Government at a Glance 2011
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Government at a Glance 2011

This second edition of Government at a Glance more than doubles the number of available indicators of OECD governments’ performance. The indicators compare the political and institutional frameworks of government across OECD countries as well as government revenues and expenditures, employment, and compensation. They also include indicators describing government policies and practices on integrity, e-government and open government, and introduce several composite indexes summarising key aspects of public management practices in human resources management, budgeting, procurement, and regulatory management. For each figure, the book provides a dynamic link (StatLink) which direct the user to a web page where corresponding data are available in Excel® format. The report also offers two special chapters, on leveraged governance and on the policy implications of fiscal consolidation.

The 58 data sets of member and partner countries in this 2011 edition of Government at a Glance include the first ever international comparison of public sector pay for selected professions and public service occupations, which points to a fairly egalitarian pay structure in the public sector;  estimations of country-specific fiscal consolidation requirements, which have been found to be large in many countries; the level of disclosure of private interests in the three branches of government; and  the implementation gap of Open Government policies to promote transparency, efficiency and trust.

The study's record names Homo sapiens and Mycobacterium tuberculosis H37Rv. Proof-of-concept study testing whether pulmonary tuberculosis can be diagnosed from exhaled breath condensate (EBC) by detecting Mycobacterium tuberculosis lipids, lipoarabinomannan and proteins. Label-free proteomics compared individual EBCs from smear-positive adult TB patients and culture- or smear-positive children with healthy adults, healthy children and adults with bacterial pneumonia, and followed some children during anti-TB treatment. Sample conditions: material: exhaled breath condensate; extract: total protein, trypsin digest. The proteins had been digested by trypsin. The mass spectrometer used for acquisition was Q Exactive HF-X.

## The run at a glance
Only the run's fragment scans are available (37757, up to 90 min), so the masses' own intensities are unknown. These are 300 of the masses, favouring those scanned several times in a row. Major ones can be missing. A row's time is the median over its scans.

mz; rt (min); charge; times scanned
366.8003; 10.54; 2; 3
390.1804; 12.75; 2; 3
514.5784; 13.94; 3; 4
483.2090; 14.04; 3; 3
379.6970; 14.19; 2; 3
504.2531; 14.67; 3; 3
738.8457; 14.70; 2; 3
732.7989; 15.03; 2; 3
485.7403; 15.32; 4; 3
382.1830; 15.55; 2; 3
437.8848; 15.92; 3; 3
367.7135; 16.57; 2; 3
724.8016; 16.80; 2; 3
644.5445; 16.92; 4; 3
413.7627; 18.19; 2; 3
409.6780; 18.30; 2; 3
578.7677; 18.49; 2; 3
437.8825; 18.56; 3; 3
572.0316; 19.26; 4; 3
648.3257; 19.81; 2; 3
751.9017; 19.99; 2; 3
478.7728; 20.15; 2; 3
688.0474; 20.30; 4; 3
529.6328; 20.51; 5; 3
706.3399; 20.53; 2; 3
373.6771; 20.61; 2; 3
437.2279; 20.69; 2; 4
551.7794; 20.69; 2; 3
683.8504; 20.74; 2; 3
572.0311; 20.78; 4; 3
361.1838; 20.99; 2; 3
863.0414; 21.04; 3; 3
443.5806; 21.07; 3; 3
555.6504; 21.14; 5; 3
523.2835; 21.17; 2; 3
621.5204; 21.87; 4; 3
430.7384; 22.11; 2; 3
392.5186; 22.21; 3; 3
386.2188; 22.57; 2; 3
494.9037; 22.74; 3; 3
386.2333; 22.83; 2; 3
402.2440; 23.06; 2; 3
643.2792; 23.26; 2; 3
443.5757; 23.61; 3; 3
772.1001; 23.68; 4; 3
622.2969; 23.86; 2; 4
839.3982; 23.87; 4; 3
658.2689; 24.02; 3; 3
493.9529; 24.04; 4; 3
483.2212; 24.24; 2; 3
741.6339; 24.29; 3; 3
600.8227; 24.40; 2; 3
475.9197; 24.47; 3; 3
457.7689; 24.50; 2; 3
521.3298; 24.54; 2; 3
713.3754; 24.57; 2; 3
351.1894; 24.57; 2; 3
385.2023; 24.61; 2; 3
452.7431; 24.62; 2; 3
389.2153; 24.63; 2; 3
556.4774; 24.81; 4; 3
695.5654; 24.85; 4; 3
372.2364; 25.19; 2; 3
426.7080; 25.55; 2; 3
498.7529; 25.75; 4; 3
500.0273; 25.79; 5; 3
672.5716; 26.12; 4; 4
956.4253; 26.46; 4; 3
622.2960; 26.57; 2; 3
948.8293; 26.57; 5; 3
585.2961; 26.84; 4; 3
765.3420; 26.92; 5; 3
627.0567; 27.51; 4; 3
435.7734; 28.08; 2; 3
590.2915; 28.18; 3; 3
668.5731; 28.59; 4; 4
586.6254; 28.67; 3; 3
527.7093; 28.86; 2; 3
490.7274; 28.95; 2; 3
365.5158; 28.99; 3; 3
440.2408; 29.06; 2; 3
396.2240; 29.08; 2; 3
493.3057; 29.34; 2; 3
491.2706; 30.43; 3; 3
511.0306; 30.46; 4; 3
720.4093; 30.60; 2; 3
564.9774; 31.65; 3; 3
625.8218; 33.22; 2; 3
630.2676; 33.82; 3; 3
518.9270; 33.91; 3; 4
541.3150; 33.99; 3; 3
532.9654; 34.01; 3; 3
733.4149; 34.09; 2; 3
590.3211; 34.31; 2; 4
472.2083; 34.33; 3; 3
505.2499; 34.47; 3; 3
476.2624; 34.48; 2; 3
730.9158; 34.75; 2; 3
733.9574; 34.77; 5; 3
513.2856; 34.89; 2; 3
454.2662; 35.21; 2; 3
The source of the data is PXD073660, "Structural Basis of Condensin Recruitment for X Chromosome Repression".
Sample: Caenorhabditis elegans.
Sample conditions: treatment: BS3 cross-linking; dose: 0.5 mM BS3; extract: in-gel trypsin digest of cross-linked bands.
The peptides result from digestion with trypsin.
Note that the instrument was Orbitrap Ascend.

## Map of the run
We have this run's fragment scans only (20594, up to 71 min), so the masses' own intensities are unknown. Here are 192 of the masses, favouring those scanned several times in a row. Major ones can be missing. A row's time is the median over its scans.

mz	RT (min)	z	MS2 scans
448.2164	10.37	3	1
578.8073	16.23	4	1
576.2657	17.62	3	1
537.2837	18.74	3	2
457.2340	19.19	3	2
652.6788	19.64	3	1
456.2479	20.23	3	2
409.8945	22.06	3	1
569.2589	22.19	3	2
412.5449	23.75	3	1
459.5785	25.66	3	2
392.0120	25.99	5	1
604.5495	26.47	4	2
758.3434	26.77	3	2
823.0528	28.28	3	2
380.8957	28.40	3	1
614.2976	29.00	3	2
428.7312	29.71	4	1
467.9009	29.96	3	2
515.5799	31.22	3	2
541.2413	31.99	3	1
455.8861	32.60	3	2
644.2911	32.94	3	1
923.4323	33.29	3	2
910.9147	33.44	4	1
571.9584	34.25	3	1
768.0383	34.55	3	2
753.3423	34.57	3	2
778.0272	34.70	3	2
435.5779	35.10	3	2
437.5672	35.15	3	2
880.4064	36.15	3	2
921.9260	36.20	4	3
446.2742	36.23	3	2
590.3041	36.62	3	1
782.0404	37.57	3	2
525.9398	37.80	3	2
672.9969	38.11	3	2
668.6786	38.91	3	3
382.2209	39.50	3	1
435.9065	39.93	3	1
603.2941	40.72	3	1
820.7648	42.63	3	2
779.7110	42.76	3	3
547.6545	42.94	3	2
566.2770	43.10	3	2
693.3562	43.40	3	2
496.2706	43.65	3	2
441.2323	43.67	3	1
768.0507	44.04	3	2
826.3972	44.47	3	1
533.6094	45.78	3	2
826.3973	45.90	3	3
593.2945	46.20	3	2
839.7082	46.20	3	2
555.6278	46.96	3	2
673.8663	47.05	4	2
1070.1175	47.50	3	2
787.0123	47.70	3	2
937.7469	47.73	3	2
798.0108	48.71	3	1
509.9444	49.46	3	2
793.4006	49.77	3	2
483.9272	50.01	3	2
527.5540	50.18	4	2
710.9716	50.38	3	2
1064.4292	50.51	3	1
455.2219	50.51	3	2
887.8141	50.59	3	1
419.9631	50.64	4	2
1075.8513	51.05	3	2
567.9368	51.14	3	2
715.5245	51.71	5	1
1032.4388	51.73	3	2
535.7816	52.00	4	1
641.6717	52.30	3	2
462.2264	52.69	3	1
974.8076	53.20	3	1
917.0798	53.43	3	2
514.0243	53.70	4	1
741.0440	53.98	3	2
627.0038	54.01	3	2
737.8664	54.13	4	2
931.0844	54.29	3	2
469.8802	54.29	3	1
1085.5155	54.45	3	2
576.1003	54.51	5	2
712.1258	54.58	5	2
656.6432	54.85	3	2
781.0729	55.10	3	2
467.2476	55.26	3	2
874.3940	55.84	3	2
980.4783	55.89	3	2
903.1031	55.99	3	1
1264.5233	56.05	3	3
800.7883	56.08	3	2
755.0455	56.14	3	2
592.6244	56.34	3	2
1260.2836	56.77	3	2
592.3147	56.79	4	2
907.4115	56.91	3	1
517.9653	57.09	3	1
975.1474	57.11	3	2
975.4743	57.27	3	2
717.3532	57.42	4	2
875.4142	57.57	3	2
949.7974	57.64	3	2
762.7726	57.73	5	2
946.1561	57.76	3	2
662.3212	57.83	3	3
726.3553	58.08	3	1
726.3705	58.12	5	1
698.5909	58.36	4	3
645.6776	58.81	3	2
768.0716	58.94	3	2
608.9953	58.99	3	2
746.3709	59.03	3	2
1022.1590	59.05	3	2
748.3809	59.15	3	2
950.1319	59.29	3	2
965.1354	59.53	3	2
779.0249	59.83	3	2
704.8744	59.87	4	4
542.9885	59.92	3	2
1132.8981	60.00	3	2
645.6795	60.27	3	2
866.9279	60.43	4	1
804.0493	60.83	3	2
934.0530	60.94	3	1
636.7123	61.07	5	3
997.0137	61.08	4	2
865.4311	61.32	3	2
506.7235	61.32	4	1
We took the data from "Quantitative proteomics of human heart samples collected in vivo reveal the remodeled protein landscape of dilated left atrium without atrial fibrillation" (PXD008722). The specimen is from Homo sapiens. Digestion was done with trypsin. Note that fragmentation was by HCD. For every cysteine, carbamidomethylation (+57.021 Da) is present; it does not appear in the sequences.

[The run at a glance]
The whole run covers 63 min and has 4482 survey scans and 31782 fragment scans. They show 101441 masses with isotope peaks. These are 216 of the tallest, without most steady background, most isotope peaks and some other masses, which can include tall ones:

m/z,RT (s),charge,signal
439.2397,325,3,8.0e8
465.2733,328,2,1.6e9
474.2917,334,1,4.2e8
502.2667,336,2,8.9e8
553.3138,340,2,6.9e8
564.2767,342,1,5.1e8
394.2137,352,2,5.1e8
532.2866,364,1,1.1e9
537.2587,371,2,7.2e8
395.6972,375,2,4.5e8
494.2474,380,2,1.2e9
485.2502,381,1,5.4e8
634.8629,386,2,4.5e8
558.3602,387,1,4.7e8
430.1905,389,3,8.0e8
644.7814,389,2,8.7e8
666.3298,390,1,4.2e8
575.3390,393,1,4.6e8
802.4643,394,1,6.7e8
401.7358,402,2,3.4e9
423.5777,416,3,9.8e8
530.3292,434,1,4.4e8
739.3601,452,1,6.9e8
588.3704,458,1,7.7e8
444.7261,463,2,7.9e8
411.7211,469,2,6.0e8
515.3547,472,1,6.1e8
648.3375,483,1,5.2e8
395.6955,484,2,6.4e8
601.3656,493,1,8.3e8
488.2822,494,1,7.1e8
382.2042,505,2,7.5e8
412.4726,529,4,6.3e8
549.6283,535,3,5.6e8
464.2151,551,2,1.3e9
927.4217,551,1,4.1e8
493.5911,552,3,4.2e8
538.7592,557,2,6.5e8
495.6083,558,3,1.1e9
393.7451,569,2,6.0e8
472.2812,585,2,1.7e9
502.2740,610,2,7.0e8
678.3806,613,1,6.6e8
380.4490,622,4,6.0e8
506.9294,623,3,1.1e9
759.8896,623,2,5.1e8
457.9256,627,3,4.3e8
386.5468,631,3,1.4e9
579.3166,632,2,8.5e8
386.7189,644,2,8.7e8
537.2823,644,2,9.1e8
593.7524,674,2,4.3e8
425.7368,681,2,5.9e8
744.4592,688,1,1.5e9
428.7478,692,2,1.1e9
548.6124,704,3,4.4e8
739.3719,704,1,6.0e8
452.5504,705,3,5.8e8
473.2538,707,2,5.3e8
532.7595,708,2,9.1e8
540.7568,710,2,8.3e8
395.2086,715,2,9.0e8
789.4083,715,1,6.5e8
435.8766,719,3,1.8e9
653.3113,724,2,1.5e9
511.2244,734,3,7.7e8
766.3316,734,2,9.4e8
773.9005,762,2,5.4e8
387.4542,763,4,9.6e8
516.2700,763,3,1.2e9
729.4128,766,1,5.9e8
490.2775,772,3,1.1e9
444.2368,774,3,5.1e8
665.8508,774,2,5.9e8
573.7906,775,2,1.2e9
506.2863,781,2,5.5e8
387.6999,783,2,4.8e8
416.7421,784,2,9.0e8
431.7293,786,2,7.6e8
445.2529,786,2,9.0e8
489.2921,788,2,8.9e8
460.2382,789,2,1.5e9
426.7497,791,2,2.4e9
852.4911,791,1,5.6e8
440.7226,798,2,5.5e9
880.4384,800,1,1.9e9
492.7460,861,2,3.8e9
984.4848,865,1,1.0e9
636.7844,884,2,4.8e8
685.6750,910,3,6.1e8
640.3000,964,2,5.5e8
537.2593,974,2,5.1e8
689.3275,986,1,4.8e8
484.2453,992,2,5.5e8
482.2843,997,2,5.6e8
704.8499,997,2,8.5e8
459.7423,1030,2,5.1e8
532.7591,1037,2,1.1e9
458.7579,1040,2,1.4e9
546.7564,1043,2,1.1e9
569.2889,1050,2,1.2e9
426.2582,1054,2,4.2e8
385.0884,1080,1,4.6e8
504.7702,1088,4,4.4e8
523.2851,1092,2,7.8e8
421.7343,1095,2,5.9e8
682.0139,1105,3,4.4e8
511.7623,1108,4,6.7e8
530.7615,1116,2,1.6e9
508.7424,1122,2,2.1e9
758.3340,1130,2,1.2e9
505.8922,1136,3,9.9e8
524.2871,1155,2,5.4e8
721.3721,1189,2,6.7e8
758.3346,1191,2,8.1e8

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Date de publication :
24 juin 2011
DOI :
10.1787/gov_glance-2011-en
 
Chapitre
 

Government deficits/surpluses You or your institution have access to this content

Anglais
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Auteur(s):
OCDE
Pages :
80–81
DOI :
10.1787/gov_glance-2011-18-en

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The fiscal balance is the difference between government revenues and spending. A fiscal deficit occurs when, in a given year, a government spends more than it receives in revenues. On the other hand, a government will run a surplus when revenues exceed expenditures. Fiscal balances include a structural component (adjusted for one-offs in revenues and spending) as well as a cyclical one. A structural deficit occurs when the economy is running at full capacity and governments continue to spend more than their revenues. The cyclical component of a deficit, however, is sensitive to the economic cycle and results from the difference between actual and potential output. For example, during an economic downturn, cyclical deficits result from the lower revenues and higher expenditures on social programmes such as unemployment benefits.